I agree that, all-else-being equal, more weight should be placed on benefits that are more likely to be realized that not, and that benefits that can be realized in 5 years count more than those that might be realized in 50 years. But of course all else isn’t equal if the comparison is between the benefits of treating just one age-related disease versus postponing all age-related diseases and disadvantages. Things are no doubt complicated by the fact that the likelihood of success and the likely timescales are contestable. But the magnitude of the current imbalance between the amount being spent on AD versus tackling aging is not, I believe, justified on the rational grounds of a cost-benefit analysis.

As Miller notes, part of the problem is that anti-aging research isn’t sexy. There are no prominent figures that can help rally public support for the cause (like Nancy Regan has for AD, or Michael J. Fox for stem cell research). This really shows how ingrained our existing skeptical prejudices are. For we all see the ravages the passage of time inflicts on the health prospects of our loved ones (as well as ourselves). And yet it is really hard to convince people that the effort to postpone these disadvantages through anti-aging research is a laudable goal. One worthy of a much greater investment of public resources.

The fact that the discussion in this interview is between funding research for AD vs research in aging is of course a reminder of how dire the situation is with funding basic scientific research. The choice shouldn’t be an either/or decision. Unfortunately it is. And thus the current generation are forfeiting potential health benefits that they and all future generations could enjoy. As Miller points out at one stage in the interview, just one day of the opening-day revenues of the movie Spider Man 2 equals the budget of 5 years scientific work on the biology of aging. That poignantly reveals who perverse our priorities really are. Miller also makes an excellent point that scientists alone can’t win this battle. And that others, like journalists, have to help get these issues on the radar of the public. I think his plea also applies to academics, especially those in the humanities and social sciences. When was the last time you sat down with your students and intelligently discussed the moral imperative to retard human aging? It’s a discussion we need to have! Especially if we are serious about Taking People as They Really Are.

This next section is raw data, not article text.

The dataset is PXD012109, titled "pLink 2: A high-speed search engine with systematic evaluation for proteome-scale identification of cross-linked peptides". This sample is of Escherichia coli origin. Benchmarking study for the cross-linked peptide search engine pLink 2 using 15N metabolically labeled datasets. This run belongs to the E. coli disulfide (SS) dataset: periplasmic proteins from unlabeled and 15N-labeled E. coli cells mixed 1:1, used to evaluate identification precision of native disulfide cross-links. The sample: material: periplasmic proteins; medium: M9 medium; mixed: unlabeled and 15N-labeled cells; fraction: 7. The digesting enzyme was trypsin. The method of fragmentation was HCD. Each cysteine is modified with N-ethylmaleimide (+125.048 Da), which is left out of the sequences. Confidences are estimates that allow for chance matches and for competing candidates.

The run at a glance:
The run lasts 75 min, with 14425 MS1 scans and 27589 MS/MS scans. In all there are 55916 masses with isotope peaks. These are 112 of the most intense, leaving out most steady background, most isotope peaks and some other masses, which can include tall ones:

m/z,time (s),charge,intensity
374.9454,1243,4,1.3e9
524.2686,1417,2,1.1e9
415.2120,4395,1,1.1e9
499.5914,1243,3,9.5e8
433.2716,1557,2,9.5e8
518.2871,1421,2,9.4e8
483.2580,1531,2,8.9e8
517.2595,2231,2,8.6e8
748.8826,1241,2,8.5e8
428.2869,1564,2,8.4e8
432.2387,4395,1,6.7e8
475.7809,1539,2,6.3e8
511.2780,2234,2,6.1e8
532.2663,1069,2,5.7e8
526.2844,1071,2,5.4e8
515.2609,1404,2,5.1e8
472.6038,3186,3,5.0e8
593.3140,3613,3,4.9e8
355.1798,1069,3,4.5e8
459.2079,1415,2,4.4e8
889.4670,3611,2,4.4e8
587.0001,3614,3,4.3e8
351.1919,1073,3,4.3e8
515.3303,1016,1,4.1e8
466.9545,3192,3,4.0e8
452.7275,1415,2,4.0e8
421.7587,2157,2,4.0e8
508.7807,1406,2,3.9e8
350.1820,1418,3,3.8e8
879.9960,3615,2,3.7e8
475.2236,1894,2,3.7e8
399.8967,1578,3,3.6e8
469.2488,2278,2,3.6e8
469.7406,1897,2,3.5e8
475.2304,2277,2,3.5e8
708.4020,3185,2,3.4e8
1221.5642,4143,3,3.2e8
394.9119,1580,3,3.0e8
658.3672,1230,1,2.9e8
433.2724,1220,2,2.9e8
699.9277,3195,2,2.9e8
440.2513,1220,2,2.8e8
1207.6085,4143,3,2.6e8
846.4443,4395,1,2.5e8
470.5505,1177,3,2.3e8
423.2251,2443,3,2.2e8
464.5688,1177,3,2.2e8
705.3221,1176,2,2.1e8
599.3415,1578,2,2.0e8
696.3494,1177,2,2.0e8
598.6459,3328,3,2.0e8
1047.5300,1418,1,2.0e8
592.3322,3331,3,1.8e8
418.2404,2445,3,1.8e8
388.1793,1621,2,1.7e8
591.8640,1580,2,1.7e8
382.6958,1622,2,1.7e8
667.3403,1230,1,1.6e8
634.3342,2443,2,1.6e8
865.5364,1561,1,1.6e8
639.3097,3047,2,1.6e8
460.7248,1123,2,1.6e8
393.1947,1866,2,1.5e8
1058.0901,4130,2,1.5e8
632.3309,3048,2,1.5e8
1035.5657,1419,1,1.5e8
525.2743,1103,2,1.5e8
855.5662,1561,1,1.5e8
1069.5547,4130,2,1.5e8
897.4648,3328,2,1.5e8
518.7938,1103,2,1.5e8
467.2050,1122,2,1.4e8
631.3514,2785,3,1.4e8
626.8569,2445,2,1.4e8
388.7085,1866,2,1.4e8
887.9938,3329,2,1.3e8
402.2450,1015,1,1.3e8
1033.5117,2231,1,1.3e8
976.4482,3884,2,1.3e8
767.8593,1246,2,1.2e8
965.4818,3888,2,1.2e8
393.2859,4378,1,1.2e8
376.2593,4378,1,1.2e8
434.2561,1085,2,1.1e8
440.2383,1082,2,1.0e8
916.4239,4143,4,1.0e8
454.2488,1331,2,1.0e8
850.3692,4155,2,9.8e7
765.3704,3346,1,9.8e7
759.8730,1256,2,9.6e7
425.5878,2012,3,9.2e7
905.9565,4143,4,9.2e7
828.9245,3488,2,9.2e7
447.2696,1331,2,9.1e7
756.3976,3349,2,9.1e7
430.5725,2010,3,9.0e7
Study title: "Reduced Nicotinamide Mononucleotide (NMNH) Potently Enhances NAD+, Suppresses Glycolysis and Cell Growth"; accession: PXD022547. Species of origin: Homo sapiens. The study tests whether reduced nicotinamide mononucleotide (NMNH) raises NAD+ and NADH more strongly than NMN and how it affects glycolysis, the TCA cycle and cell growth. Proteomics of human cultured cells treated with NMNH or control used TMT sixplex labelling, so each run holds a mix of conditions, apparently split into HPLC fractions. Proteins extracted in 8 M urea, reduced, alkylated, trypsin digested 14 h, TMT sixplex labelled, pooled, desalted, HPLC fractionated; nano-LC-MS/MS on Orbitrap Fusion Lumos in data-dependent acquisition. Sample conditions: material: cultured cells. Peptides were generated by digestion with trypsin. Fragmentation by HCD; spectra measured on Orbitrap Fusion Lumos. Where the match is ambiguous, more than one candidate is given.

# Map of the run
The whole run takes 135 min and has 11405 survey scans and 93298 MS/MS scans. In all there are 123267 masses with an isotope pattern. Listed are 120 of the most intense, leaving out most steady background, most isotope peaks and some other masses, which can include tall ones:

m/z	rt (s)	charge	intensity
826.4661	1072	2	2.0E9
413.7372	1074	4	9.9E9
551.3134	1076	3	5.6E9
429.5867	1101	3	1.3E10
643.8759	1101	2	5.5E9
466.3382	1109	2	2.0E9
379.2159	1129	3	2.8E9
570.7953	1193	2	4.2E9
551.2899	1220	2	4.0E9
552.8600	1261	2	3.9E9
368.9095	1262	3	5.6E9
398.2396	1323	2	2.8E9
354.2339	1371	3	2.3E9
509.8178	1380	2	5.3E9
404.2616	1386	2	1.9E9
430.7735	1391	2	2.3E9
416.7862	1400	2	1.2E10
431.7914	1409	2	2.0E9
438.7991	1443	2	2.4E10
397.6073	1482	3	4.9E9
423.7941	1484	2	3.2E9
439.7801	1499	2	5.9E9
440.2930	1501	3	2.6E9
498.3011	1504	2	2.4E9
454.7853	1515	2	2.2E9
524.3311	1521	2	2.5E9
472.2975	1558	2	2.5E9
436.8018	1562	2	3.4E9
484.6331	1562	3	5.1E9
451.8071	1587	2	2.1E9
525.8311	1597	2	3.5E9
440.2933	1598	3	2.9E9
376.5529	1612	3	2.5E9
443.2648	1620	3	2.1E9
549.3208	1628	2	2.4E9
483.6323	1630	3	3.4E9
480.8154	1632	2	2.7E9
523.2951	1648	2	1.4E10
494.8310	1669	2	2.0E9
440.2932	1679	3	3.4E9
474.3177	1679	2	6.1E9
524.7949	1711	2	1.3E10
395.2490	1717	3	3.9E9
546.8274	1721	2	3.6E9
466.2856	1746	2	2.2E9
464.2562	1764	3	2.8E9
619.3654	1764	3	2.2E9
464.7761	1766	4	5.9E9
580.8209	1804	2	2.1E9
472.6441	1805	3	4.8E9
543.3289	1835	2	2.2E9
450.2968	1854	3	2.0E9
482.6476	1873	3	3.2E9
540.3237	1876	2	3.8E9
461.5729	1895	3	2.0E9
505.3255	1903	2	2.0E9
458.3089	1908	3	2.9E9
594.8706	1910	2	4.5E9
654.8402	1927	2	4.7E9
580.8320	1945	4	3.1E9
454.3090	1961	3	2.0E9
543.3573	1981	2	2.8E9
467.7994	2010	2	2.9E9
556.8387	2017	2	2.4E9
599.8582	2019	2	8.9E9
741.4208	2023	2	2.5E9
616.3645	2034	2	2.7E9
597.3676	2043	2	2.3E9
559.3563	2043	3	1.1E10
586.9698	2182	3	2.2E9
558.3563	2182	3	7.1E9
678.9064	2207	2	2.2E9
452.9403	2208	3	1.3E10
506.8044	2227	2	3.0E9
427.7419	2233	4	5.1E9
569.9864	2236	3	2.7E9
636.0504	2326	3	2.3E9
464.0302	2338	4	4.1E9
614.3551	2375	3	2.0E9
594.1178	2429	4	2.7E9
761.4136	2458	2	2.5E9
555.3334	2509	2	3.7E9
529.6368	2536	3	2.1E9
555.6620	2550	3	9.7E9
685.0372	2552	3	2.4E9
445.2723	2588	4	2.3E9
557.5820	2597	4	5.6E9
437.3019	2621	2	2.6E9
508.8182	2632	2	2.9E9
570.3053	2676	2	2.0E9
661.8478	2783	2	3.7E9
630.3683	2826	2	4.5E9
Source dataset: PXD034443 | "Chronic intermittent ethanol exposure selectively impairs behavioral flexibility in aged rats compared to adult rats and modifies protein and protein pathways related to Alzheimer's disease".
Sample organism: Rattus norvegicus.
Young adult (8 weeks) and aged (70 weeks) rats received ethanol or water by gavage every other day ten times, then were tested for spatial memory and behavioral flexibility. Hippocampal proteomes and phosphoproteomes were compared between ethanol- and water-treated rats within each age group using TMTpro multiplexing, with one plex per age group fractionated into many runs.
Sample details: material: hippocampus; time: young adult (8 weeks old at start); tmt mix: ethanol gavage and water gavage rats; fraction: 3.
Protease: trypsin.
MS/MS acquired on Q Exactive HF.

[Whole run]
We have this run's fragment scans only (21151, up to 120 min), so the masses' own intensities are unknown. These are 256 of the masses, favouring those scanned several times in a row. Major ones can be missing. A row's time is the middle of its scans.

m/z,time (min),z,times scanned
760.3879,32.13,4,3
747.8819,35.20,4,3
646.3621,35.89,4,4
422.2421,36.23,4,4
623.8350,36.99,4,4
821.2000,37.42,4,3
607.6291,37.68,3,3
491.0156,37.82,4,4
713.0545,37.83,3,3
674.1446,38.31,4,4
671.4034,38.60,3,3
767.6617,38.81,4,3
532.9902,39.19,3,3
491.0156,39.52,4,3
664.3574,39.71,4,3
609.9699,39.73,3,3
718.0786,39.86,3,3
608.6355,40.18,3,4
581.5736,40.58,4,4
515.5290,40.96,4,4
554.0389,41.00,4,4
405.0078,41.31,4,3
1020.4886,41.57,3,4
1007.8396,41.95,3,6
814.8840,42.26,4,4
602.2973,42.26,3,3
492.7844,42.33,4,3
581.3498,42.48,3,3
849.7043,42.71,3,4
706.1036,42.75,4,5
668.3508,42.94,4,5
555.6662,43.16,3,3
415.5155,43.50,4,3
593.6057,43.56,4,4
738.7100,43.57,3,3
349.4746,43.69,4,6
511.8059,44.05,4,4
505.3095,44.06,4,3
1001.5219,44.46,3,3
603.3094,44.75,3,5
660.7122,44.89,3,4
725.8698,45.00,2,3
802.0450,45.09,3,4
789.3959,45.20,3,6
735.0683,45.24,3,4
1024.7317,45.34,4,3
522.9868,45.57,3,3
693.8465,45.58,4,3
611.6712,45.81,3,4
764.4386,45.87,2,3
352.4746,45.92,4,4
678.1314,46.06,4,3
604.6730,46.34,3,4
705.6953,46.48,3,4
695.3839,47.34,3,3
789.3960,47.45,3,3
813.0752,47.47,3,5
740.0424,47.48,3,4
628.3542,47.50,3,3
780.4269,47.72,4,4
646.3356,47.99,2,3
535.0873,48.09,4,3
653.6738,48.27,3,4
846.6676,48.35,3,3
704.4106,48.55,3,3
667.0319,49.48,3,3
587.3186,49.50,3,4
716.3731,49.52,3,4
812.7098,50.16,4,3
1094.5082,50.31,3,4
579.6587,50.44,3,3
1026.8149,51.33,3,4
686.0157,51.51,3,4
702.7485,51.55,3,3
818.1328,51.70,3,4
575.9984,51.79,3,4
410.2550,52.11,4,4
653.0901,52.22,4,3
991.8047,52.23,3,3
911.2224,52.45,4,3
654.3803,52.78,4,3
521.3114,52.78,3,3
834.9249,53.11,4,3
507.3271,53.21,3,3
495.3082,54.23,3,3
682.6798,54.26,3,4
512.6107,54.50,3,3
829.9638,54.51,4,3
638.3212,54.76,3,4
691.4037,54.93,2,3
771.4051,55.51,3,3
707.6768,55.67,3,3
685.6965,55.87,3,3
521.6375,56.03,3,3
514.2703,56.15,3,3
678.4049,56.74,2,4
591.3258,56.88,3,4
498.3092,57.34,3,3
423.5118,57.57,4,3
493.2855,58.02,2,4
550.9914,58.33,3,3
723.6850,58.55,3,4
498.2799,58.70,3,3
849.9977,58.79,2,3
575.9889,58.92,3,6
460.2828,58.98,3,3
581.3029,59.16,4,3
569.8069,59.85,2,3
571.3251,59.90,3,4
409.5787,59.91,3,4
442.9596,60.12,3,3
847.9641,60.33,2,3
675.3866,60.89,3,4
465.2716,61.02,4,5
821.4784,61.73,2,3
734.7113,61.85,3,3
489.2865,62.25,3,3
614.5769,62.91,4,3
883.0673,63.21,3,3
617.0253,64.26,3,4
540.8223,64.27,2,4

So the real challenge for us is to determine what would constitute a fair and proportionate response to different kinds of disadvantages. During the video discussion it becomes evident that the funding for basic science into aging is a very small fraction of the funding spent on Alzheimer’s. Miller estimates that 6 cents from very $100 dollars that the NIH spends on scientific research is devoted to the basic science on aging. I believe that this is an injustice, to both the current and future generations. Tackling aging is, in my opinion, one of the most interesting and important issues facing us this century. The 21st century will witness an unprecedented number of human beings suffer from age-related disadvantage. And thus this is an issue normative theorists ought not ignore. If one is serious about promoting the opportunities for healthy, flourishing life, then one has to get serious about taking on aging itself.